In clarifying guidance signed December 21, 2021, Director of National Intelligence Avril Haines offered insight on several hot topics involving security clearances and the growing prevalence of recreational marijuana in many states. The guidance addressed:
- Recreational drug use in security clearance determinations
- Use of CBD products by clearance holders.
- Investing in marijuana businesses by clearance holders.
Recreational Drug Use in adjudicative decisions
The policy emphasizes that recreational marijuana use remains illegal at the federal level – but notes that PAST recreational drug use should not be determinative in making an adjudicative decision. This is a significant step, and would remove previously held adjudicative guidelines around 1-2 year abstinence from drugs before applying to a national security position. The policy goes so far as to indicate when abstinence should begin: “in light of the long-standing federal law and policy prohibiting illegal drug use while occupying a sensitive position or holding a security clearance, agencies are encouraged to advise prospective national security workforce employees that they should refrain from any future marijuana use upon initiation of the national security vetting process, which commences once the individual signs the certification contained in the Standard Form 86 (SF-86), Questionnaire for National Security Positions.”
If you’ve used recreational drugs, you’d best stop as soon as you sign along the line of the SF-86. The policy also notes the continued need for reporting – which includes narking on your coworkers – who may be found partaking in recreational drugs while holding a national security position.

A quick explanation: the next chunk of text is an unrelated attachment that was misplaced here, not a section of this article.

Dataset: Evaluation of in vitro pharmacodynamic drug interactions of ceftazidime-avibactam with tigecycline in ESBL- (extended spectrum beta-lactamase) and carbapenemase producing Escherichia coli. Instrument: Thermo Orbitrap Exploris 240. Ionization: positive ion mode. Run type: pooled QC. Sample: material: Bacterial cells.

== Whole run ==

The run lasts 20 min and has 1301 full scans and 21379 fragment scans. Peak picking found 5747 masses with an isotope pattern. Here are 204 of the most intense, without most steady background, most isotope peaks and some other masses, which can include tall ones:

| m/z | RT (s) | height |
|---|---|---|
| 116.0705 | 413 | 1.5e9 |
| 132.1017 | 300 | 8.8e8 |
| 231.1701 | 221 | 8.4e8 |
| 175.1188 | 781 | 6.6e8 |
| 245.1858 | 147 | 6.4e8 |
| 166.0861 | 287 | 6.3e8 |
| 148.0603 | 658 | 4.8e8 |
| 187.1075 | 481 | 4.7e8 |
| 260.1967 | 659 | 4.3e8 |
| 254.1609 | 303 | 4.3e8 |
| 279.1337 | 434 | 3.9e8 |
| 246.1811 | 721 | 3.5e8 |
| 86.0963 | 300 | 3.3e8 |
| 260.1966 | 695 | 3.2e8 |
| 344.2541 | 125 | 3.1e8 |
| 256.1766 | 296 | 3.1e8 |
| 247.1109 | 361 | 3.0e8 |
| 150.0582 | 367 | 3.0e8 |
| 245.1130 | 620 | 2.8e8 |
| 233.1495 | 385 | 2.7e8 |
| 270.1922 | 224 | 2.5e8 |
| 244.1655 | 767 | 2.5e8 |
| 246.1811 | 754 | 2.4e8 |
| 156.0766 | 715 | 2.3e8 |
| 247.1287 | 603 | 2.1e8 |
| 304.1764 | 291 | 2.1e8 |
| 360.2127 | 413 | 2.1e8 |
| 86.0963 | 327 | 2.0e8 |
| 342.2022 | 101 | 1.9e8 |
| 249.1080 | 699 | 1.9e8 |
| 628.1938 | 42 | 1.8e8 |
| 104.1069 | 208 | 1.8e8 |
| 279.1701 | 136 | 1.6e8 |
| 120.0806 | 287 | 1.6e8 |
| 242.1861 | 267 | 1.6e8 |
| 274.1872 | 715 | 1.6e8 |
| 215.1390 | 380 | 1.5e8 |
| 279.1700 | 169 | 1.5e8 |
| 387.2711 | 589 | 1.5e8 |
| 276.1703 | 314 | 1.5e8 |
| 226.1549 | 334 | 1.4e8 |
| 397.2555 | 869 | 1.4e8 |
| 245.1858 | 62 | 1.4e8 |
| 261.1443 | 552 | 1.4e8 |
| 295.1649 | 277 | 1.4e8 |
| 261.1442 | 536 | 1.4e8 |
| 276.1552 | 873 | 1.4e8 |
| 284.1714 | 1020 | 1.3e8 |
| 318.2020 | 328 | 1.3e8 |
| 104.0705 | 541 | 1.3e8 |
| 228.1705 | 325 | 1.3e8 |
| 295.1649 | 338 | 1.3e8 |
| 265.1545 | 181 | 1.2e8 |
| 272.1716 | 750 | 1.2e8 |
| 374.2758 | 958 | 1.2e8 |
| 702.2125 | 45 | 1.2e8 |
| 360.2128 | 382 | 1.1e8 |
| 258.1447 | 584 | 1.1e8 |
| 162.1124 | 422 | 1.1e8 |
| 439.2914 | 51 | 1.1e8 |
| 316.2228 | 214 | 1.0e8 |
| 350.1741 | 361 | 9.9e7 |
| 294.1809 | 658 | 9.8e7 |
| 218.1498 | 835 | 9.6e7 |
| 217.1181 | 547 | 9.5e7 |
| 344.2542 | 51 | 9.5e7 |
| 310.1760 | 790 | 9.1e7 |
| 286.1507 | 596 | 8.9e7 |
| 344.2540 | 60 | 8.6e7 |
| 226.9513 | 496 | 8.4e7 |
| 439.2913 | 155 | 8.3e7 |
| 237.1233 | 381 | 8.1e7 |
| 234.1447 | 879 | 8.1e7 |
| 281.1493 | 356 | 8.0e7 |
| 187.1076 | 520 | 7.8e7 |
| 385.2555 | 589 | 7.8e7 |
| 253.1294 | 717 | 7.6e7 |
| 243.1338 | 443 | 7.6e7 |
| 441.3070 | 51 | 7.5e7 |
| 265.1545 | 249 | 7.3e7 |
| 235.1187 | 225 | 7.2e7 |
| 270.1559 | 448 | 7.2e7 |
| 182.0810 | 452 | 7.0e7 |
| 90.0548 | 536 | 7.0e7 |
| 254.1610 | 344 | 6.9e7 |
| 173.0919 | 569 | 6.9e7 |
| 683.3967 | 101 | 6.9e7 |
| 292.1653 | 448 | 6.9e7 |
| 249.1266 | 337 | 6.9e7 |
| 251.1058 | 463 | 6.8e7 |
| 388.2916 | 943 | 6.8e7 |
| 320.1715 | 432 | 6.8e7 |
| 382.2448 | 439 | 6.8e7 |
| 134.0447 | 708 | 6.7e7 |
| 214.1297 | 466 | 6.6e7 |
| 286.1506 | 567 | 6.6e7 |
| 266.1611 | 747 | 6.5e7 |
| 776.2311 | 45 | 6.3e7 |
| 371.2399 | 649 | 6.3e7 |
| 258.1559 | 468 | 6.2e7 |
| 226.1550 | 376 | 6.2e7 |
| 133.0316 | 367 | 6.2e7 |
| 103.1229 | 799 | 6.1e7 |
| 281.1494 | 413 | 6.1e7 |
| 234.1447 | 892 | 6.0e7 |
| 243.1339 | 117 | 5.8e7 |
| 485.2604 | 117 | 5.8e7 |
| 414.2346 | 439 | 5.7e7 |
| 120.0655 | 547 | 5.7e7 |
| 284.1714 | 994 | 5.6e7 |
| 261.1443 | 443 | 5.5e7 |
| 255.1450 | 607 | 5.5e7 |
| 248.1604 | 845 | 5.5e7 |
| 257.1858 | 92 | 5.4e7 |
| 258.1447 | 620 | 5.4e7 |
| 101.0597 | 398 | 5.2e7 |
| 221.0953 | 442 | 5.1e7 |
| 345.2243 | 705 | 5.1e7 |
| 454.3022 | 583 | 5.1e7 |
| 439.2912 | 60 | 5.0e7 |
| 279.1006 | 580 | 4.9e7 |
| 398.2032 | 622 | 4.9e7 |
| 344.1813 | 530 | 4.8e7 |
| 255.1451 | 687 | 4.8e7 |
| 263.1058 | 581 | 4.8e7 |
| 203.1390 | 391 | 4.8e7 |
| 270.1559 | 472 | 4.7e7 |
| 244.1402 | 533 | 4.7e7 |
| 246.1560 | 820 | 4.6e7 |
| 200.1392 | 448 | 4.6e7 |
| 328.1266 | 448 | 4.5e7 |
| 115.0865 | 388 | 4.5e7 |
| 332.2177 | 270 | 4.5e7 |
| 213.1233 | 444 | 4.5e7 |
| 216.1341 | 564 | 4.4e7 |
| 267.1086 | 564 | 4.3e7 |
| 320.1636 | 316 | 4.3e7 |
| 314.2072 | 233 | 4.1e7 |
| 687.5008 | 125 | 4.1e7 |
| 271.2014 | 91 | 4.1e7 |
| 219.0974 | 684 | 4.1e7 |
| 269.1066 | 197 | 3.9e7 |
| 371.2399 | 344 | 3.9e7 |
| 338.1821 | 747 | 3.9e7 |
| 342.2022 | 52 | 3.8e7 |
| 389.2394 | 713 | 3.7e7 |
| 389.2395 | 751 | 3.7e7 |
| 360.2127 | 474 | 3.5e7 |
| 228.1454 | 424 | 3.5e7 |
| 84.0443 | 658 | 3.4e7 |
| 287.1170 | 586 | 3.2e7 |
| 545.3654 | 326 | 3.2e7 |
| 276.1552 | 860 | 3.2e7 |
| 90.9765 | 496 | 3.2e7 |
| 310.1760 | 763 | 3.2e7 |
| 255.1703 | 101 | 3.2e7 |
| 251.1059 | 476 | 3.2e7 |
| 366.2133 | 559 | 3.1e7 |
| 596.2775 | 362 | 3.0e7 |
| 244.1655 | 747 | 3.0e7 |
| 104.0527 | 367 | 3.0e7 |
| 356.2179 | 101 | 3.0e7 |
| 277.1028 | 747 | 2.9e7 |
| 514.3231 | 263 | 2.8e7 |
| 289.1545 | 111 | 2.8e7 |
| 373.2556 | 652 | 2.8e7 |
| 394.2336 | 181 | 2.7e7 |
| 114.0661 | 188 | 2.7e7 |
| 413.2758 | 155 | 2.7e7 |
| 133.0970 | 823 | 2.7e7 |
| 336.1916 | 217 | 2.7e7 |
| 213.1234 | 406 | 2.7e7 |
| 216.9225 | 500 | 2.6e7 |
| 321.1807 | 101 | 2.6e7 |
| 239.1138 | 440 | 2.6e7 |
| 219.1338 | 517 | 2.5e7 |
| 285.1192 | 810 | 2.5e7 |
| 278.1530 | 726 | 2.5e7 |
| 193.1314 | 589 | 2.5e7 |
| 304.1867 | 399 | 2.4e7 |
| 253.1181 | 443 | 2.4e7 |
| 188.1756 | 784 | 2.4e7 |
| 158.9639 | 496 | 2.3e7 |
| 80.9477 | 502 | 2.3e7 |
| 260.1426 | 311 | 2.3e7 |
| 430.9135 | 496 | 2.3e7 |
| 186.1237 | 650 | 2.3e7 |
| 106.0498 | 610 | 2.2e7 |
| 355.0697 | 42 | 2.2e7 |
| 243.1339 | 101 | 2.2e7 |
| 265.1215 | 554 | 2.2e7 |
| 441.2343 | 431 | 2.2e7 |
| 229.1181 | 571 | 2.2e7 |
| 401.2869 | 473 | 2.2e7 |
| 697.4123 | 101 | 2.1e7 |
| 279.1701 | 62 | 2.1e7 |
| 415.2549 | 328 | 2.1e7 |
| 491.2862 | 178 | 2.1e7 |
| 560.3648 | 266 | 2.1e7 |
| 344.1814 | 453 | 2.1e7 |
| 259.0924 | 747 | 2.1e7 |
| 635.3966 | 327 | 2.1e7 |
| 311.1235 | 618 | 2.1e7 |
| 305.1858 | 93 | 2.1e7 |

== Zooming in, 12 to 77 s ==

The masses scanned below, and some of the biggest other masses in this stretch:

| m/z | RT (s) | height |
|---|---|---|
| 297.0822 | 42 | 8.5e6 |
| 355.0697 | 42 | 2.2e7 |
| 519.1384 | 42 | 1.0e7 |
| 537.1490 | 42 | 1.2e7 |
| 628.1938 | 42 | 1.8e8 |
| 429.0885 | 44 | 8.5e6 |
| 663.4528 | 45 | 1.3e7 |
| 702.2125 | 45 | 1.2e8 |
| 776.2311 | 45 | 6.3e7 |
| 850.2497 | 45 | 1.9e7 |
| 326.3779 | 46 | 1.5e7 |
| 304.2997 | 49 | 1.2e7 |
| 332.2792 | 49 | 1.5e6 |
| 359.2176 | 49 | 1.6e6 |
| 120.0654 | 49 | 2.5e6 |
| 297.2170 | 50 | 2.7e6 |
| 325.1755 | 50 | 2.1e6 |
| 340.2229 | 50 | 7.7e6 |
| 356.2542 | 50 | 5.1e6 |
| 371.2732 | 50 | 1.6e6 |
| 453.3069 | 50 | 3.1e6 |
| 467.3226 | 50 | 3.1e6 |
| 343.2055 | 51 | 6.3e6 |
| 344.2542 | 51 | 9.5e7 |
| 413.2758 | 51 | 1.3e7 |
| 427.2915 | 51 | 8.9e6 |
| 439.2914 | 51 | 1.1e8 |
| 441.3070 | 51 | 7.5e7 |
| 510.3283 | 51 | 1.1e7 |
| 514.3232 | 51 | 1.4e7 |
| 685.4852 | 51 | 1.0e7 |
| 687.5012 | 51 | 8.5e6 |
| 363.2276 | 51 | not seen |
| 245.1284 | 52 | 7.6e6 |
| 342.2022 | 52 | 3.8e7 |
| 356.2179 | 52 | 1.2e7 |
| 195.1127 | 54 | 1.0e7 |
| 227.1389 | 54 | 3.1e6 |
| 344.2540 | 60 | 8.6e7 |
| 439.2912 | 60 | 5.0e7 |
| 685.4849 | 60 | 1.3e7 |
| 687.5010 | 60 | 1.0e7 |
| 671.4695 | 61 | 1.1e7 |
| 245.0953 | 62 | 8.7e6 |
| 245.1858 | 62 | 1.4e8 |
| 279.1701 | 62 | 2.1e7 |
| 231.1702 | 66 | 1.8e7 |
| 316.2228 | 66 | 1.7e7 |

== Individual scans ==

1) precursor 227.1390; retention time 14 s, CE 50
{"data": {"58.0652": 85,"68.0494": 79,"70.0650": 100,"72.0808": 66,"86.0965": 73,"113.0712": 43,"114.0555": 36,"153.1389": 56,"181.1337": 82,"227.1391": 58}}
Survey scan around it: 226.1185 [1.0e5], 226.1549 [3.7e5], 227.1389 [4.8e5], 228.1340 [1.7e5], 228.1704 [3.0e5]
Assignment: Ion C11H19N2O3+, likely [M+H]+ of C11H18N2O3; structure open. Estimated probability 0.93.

Use of CBD Products
ODNI has heavy caution against CBD products, largely due to the unregulated nature of many of the products on the shelf. The policy notes, “With respect to the use of CBD products, agencies should be aware that using these cannabis derivatives may be relevant to adjudications in accordance with SEAD 4.” If you pop hot on a drug test, you will have a hard time arguing that you didn’t know better with this policy clarification on the table. The policy is certainly not a prohibition against CBD products, but notes the fine print behind the Farm Bill, and emphasizes that CBD products are not regulated by the Food and Drug and Administration. When it comes to CBD and security clearances, it’s not a prohibition but a hearty ‘buyer beware.’
With the rapid normalization of marijuana use in many states, opportunities to invest in a variety of drug-related businesses are prevalent, the policy clarification emphasizes that knowingly investing in a federally illegal activity (including a drug business), is a violation of the personal conduct adjudicative guideline. The policy clarifies that where an individual is invested more broadly in a mutual fund, the adjudicator should assume the individual was not aware of the investment – i.e., Uncle Sam has no interest in researching your mutual fund portfolio to see if there is a drug business somewhere in there.
The policy ends by clarifying that agencies should continue to educate their employees on federal laws against recreational marijuana use. State laws do not supersede federal laws in this regard, and until there are policy changes at the federal level, current use, or involvement with, illegal drugs is a disqualifier for maintaining clearance eligibility.
The clarifying guidance is a key step in what has become an adjudicative gray area, and will hopefully encourage more recent college graduates who may have drug us in their (even current) life experiences to not preclude themselves from a national security career – what matters is stopping any drug use from the point of applying for a clearance. .